Touch-screen tablets for young students have become all the rage. Some districts are even buying iPads for every kindergartner, a move sparking both celebration and consternation.
This article suggest that we ought to look before we leap when trying to implement imnnovations in school. furthermore if we haven't learned it already, it's about the teacher and the curriculum--not the technology devices of the moment that carries the day for our kids!-Lou
"...The school has an unconventional take on the iPad’s purpose. The devices are not really valued as portable screens or mobile gaming devices. Teachers I talked to seemed uninterested, almost dismissive, of animations and gamelike apps. Instead, the tablets were intended to be used as video cameras, audio recorders, and multimedia notebooks of individual students’ creations. The teachers cared most about how the devices could capture moments that told stories about their students’ experiences in school. Instead of focusing on what was coming out of the iPad, they were focused on what was going into it...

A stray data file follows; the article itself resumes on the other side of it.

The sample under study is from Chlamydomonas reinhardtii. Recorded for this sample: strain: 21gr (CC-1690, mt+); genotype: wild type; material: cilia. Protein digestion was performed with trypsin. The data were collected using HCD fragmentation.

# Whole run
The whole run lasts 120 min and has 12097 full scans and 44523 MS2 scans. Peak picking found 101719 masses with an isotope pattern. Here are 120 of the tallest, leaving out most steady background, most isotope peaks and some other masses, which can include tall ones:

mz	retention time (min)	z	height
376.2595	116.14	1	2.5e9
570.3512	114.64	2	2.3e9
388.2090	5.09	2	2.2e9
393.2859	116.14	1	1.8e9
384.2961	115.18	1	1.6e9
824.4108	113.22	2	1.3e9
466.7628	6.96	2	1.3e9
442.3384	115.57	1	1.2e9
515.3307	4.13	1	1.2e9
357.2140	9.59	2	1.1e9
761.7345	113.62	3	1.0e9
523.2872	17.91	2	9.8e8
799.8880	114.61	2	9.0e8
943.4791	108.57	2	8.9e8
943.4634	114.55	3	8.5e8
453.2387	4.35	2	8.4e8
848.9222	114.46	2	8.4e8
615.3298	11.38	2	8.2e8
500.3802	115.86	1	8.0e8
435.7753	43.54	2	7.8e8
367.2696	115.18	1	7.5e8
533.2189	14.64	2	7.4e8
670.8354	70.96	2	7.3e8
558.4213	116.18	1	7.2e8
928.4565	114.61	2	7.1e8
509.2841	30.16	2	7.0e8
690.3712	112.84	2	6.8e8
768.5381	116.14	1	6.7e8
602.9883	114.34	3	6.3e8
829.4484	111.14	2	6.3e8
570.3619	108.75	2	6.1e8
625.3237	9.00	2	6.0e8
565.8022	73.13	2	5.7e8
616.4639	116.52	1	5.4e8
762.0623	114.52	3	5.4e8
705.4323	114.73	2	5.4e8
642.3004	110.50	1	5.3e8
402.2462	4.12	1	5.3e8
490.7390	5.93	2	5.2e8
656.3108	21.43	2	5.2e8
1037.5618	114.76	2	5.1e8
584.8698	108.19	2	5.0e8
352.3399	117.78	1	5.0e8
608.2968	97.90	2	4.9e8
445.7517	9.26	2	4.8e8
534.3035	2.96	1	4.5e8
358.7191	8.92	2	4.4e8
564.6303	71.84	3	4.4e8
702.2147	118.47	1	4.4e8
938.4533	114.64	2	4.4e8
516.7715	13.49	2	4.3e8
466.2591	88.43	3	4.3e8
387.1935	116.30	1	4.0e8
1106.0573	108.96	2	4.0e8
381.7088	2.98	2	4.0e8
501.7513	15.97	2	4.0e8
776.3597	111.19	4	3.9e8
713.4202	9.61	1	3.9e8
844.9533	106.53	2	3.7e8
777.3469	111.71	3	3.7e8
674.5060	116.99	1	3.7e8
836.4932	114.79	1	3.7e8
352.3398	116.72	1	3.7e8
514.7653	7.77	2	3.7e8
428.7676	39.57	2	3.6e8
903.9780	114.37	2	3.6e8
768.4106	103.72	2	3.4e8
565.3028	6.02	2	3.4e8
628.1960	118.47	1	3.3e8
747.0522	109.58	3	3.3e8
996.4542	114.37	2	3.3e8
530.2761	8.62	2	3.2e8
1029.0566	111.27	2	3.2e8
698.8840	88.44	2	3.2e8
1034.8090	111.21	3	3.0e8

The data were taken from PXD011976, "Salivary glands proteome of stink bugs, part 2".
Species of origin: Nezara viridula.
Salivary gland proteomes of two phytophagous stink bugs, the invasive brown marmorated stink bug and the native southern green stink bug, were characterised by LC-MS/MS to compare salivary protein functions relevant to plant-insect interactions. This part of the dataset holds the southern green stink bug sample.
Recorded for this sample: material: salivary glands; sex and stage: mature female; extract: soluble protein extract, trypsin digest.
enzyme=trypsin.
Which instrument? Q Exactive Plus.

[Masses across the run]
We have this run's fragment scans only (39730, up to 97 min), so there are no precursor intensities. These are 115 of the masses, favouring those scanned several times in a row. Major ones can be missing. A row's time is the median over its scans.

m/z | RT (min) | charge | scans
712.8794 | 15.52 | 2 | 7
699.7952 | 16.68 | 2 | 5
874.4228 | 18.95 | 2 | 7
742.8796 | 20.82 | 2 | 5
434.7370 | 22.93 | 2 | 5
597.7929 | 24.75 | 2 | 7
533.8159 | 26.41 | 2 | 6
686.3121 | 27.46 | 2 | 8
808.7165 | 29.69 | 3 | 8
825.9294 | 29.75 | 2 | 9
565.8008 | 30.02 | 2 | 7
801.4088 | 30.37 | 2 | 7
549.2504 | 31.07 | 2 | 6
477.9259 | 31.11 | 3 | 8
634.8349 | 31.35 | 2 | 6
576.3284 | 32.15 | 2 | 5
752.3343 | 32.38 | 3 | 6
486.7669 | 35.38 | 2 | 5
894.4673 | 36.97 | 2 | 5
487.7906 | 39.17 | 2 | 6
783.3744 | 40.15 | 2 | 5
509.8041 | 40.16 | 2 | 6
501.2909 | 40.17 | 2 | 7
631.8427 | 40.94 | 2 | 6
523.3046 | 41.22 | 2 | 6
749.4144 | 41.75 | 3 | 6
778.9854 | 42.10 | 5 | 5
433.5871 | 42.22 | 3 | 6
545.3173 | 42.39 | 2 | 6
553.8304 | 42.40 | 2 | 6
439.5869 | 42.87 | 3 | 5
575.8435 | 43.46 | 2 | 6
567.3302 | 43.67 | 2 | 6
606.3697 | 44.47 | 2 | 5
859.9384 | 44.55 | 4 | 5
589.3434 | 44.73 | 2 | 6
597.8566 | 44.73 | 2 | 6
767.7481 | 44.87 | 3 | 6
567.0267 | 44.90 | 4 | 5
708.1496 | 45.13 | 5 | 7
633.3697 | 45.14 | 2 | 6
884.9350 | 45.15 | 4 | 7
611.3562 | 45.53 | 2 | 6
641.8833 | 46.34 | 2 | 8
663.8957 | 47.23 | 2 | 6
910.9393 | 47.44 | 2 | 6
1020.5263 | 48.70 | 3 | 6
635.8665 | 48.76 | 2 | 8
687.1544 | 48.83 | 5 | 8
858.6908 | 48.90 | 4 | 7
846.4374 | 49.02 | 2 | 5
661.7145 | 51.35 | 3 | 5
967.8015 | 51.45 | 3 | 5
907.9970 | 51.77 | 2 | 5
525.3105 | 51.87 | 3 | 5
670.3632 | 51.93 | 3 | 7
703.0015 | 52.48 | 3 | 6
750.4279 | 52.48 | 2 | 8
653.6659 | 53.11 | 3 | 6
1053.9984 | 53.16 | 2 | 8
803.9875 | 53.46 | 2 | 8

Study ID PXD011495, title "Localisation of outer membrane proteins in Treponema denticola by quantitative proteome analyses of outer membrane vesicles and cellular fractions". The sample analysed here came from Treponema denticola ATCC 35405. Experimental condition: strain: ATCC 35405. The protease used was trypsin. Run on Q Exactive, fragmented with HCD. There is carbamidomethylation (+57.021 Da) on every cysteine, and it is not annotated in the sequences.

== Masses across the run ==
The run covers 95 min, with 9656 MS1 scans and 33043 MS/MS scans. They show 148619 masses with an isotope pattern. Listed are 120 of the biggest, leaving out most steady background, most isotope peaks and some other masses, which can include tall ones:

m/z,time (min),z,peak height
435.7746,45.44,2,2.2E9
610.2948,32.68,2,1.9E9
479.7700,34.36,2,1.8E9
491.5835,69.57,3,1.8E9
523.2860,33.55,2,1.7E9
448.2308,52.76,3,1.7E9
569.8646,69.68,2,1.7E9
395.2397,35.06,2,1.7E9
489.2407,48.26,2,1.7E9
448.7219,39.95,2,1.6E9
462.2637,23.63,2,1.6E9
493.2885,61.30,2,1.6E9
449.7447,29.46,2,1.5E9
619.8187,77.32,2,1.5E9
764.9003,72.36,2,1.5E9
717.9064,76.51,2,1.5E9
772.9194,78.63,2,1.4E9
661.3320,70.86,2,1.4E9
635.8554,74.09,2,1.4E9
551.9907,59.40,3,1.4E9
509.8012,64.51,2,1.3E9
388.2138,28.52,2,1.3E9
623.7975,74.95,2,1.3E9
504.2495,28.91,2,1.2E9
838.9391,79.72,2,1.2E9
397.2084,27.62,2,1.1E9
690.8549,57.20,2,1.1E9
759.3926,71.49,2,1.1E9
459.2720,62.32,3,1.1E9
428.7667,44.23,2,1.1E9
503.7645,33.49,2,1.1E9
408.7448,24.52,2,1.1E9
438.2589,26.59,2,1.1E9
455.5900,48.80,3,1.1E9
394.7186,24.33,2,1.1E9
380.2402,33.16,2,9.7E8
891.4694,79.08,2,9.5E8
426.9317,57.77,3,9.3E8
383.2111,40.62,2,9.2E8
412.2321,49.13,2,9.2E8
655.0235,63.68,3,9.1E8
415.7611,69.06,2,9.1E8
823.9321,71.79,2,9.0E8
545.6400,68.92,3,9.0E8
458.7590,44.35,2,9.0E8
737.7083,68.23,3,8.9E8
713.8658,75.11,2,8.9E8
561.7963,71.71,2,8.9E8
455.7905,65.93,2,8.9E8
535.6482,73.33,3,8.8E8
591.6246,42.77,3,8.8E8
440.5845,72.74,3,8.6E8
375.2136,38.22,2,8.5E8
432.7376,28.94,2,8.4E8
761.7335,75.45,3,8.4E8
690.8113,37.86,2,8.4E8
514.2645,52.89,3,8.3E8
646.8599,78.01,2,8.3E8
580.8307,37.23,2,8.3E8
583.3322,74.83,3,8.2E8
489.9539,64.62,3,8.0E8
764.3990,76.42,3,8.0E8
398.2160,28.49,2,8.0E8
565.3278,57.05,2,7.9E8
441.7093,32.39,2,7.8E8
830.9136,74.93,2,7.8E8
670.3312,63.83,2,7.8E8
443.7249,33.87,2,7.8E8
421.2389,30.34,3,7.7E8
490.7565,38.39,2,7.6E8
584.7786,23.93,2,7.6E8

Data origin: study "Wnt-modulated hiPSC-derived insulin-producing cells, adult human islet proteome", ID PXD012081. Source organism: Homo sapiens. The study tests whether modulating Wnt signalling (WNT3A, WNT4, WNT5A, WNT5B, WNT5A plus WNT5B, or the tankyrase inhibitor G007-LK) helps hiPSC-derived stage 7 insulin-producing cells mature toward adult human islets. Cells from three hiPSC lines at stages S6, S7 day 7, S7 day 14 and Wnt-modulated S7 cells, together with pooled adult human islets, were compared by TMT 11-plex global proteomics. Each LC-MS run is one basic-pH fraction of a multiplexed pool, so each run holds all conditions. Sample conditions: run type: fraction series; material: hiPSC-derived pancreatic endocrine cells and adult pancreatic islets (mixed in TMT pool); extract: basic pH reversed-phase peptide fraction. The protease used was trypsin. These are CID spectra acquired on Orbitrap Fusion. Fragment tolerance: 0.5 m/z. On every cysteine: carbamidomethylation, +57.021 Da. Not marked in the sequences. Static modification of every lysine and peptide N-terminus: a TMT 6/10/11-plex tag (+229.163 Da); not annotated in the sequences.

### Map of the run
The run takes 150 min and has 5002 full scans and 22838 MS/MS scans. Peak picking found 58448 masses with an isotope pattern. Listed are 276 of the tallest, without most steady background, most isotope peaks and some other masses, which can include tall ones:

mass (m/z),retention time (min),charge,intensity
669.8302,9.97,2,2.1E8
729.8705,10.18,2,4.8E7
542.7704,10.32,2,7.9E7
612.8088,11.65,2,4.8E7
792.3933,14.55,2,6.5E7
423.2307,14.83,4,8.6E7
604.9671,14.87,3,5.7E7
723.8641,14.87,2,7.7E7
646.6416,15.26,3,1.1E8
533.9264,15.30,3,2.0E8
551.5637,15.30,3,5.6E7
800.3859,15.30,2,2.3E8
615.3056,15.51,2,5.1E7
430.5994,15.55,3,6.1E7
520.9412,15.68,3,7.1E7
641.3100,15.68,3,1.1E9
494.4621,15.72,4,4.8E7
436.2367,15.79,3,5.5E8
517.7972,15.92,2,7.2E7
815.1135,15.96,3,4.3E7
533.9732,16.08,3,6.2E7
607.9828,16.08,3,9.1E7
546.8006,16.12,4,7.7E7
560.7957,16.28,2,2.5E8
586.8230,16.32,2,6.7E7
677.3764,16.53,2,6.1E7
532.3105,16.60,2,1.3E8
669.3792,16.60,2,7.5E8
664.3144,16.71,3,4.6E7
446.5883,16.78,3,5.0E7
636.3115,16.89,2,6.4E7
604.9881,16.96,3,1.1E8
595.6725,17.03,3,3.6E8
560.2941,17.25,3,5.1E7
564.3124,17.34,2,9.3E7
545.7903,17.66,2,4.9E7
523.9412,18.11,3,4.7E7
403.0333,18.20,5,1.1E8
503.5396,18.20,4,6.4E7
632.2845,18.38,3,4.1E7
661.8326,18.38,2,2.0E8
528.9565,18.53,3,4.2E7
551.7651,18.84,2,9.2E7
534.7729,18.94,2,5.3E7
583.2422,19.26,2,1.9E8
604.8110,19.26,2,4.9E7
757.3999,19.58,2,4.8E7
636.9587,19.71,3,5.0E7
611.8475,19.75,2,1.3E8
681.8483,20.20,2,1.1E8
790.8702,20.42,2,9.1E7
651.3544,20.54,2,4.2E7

The iPad rollout, which began in earnest at the start of this school year, launched only after Mark Dilworth, director of education technology, consulted with teams of teachers in each grade to determine what they needed. Before students received their tablets, teachers experimented with video tools and chose appropriate apps. Every student’s device features the same apps—all downloaded by the information technology staff. Most of the apps on the iPads for the lower grades are aimed at creating and expressing ideas. In addition to Explain Everything, they include MyStory, iMovie, Animation HD, Google Earth, Book Creator, Show Me, Brushes, and Comic Life. They also feature Follett Reader and Overdrive, two subscription-based services to digital book collections..."